I noticed the dirty lens a well in the clip. The show how it's made also had a very nice segment on the manufacture of modern lenses. There is also a very nice video though dated called quality in photo graphic lenses which covered every step of the process in detail.
After WWII, Japan was placed under international control of the American-led Allied powers in the Asia-Pacific region through General Douglas MacArthur as Supreme Commander of the Allied Powers.
Originally Posted by E. von Hoegh
So, its not like Japan woke up the morning after WWII and started making cameras and lenses to compete with Leitz, Zeiss etc.
Japan received knowledge boost from the allied powers and used it to mimic German optics.
By the time Japan managed to produce passable cameras, Leitz and Zeiss shifted into aerospace optics, cartography etc., alongside the only veteran in that game., Russia.
In the meantime Voigtländer was killed by Zeiss, so Japan was pretty much left alone in the consumer photo camera field.
Present day Canons, Nikons, Olys, Fujis. camera designs clearly shows Japan still lacks innovation and taste.
In the meantime, their customers are snapping more and more with smartphones.
Emil, to disagree a little, what killed Leitz in particular was the world's shift from rangefinder to SLR cameras. Leitz took their time developing the Leicaflex, brought an uncompetitive product to market and never made a really satisfactory anti-Nikon. After they gave up on their own design they made Minolta SLRs under license, but not as well as Minolta made them.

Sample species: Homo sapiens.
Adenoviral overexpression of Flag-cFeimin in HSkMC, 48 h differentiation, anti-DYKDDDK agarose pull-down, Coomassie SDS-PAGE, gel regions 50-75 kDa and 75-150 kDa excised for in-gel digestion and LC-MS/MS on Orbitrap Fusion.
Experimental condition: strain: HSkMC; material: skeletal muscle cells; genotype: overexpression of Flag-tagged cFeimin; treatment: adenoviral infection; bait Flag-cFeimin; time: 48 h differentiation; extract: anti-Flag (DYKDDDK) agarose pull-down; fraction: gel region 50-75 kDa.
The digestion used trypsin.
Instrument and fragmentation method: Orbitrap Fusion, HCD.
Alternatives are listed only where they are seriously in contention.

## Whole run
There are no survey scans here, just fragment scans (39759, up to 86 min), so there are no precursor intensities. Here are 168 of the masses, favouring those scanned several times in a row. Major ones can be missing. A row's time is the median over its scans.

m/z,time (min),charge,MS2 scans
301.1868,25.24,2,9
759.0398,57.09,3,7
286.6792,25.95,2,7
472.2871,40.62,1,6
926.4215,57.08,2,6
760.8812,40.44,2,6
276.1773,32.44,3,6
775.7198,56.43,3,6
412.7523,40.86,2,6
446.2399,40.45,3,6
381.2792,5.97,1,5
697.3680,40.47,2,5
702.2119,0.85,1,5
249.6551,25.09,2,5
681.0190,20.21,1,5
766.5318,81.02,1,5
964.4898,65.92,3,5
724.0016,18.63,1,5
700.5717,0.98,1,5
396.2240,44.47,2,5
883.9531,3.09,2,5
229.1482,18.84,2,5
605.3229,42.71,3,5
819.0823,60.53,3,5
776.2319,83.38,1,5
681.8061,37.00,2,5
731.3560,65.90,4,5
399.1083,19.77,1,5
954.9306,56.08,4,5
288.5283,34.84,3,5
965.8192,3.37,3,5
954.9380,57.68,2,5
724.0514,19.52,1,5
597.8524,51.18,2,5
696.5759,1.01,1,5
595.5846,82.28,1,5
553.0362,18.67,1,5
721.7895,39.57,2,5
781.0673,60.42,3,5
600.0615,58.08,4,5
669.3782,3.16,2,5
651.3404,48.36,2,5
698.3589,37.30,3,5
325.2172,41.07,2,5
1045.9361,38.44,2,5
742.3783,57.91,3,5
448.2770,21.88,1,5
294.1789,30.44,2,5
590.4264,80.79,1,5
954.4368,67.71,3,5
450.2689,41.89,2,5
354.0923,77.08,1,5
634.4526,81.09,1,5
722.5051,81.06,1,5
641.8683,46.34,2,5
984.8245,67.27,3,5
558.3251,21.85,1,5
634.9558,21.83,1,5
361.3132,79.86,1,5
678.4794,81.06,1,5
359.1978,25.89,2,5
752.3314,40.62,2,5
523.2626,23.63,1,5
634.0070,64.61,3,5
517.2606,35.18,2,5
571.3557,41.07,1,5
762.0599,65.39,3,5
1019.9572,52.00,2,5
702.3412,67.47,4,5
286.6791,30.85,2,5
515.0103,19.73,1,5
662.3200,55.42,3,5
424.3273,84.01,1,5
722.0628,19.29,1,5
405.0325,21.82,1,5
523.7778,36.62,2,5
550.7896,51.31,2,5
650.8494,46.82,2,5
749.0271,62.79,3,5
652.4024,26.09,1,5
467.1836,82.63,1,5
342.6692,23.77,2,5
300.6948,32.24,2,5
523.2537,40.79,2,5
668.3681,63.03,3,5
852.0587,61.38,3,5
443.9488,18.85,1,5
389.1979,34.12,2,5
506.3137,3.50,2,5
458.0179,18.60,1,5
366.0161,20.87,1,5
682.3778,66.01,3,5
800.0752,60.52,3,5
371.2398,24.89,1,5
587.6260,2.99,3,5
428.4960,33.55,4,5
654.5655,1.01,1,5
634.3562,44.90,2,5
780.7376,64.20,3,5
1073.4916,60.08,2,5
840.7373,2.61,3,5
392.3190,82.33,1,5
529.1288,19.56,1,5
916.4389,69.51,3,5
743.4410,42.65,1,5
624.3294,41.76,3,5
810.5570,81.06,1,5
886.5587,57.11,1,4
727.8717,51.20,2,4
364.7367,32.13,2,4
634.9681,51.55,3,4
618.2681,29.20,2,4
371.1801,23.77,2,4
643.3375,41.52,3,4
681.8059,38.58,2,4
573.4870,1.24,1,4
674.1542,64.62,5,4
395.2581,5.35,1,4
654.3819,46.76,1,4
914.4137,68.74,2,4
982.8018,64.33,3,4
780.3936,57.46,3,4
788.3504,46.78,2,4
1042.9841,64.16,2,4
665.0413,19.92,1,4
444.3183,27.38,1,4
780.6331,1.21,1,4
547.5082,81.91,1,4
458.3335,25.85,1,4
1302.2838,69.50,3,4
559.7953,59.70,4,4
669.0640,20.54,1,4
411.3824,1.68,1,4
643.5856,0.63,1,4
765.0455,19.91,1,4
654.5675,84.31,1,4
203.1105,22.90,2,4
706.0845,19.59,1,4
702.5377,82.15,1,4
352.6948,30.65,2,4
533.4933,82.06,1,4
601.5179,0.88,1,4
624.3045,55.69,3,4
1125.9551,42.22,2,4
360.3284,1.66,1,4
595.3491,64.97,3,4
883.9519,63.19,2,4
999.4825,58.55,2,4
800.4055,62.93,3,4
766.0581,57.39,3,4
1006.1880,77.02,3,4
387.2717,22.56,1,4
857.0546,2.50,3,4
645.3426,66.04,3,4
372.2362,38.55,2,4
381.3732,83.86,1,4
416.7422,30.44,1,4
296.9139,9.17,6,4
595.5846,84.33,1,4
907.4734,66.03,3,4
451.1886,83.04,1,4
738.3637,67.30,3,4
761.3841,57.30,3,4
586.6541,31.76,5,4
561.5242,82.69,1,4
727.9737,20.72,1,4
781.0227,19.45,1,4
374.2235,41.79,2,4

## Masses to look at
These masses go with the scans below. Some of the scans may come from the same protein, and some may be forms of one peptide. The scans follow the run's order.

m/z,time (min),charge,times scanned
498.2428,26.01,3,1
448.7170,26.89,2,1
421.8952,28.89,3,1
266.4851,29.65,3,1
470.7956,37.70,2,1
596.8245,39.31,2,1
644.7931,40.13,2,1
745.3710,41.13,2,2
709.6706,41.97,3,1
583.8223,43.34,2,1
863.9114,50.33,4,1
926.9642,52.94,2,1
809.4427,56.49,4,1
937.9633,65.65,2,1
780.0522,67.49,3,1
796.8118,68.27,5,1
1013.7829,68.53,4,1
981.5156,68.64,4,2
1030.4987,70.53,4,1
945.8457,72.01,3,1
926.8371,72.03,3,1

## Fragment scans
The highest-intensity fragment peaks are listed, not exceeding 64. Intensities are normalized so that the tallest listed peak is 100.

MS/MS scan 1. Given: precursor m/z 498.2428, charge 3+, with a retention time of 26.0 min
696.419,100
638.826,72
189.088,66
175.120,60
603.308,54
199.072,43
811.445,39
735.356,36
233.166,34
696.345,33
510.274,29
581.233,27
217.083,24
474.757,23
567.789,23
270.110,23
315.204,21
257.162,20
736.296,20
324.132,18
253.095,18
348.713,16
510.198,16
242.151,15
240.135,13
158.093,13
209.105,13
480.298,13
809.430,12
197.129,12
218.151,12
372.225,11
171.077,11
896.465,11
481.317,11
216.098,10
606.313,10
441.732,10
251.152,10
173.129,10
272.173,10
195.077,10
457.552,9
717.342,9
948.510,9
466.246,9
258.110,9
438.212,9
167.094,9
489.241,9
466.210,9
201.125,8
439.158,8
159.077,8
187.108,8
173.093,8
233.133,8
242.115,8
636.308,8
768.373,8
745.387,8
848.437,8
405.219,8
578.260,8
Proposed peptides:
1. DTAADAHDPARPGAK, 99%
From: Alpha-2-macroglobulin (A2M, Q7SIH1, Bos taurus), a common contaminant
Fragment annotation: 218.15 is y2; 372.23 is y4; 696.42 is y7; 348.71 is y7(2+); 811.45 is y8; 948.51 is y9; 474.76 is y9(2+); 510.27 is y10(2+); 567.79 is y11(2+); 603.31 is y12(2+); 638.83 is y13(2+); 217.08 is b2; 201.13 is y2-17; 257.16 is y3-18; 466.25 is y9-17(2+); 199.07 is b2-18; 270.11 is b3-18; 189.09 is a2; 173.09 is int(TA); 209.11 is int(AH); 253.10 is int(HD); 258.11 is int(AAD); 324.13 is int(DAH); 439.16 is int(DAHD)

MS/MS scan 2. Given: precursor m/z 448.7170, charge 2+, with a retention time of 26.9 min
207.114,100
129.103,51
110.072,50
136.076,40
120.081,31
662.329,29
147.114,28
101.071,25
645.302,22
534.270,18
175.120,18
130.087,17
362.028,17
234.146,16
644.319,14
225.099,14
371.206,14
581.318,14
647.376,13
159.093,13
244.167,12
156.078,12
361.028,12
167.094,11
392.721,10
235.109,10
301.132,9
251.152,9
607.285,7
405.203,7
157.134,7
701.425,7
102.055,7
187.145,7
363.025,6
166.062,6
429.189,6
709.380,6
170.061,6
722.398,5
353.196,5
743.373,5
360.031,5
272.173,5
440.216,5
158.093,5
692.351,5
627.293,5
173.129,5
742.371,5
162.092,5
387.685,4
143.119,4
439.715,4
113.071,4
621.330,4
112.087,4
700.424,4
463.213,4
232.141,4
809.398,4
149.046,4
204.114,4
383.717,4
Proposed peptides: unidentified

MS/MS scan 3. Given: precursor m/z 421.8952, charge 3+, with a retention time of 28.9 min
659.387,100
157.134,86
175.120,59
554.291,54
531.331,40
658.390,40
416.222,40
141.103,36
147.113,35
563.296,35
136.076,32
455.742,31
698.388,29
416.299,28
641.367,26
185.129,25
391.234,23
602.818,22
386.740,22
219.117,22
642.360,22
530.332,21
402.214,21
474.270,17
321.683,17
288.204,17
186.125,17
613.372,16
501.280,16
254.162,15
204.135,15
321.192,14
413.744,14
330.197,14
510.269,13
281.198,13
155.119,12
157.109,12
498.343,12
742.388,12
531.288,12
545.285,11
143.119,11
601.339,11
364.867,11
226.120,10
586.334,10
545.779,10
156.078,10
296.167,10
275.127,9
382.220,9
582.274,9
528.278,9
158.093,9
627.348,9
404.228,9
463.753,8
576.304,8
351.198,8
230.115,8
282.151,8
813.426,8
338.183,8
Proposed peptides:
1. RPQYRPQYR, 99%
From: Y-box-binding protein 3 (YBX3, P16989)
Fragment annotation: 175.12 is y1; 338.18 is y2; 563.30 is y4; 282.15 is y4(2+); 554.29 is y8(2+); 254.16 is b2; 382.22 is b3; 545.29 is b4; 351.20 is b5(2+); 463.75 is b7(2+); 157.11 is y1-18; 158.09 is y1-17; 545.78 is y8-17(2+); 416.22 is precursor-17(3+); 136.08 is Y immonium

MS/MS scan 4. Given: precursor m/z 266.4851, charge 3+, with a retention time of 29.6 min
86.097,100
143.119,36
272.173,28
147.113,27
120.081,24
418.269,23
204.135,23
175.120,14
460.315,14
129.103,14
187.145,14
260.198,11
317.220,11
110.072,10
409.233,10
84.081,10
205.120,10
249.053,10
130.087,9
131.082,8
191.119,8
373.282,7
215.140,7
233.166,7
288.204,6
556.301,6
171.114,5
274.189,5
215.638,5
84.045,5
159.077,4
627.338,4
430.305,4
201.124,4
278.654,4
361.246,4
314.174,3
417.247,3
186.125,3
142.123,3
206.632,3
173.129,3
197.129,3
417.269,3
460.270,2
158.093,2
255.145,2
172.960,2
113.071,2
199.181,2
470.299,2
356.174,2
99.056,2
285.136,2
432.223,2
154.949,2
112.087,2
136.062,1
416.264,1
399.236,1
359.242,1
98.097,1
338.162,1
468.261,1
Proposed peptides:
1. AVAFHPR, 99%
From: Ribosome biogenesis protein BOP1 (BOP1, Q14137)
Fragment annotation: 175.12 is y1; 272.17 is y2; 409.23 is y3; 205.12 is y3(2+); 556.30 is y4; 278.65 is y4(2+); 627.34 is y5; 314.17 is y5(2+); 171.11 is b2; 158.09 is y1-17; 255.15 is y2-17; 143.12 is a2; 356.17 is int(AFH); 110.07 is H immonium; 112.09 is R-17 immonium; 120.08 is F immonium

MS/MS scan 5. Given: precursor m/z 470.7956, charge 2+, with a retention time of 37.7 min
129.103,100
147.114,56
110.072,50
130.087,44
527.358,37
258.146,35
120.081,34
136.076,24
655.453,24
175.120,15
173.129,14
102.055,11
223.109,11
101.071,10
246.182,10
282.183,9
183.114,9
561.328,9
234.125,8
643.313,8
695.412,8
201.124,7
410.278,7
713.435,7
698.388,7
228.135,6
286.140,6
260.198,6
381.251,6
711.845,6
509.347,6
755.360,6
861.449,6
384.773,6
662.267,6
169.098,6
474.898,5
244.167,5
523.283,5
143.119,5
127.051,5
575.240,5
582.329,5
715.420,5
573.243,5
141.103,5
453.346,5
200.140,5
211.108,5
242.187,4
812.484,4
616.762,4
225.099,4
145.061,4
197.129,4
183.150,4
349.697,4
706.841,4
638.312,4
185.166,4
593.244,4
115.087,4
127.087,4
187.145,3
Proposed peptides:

Originally Posted by E. von Hoegh
What killed most of the European manufacturers of photographic equipment for the civilian market was Japan's cost advantage and responsiveness to consumer demand. Some Japanese makers turned out very high quality equipment, others weren't so good. Remember Miranda? Many features, nil reliability. Remember early Sigma brand lenses? Poor performance, nil reliability, but cheap.
When Eric Beltrando and I were working on our Boyer article he shared a story with me. Boyer's last owner was a man of high integrity. Boyer received a request to bid on making lenses for small format cine projectors, refused to bid because the owner knew he couldn't match Japanese lens makers' prices. The customer told him to bid anyway, said that Boyer's quality was so high that he'd never rejected a lens Boyer had sent him and that the rejection rate for the lenses he got from Japan was intolerable.
Re watches, as soon as I was old enough to work legally my parents sent me to work for a jeweler. In those days Rolex were seen in the trade as second rate, Omega as third rate. People who knew wore unobtrusive Pateks. The jeweler was Bueche Girod's US agent. IIRC, BG was the first with a 1 mm thick man's watch.
Georg, that's a nice story, but it's grossly unfair to the Japanese. To be sure, they received a lot of assistance in post-war reconstruction, but they transformed into a world-class manufacturing and design power and made a lot of genuine contributions along the way.
Asahi (now Pentax) invented the automatic-return mirror in 1954, with the Asahiflex IIB. Nikon introduced the F in 1959. I think it's pretty safe to say that they were building "passable" cameras by then, and it's very likely that without the contributions from Asahi the 35mm SLR wouldn't have nearly the dominance that it does today.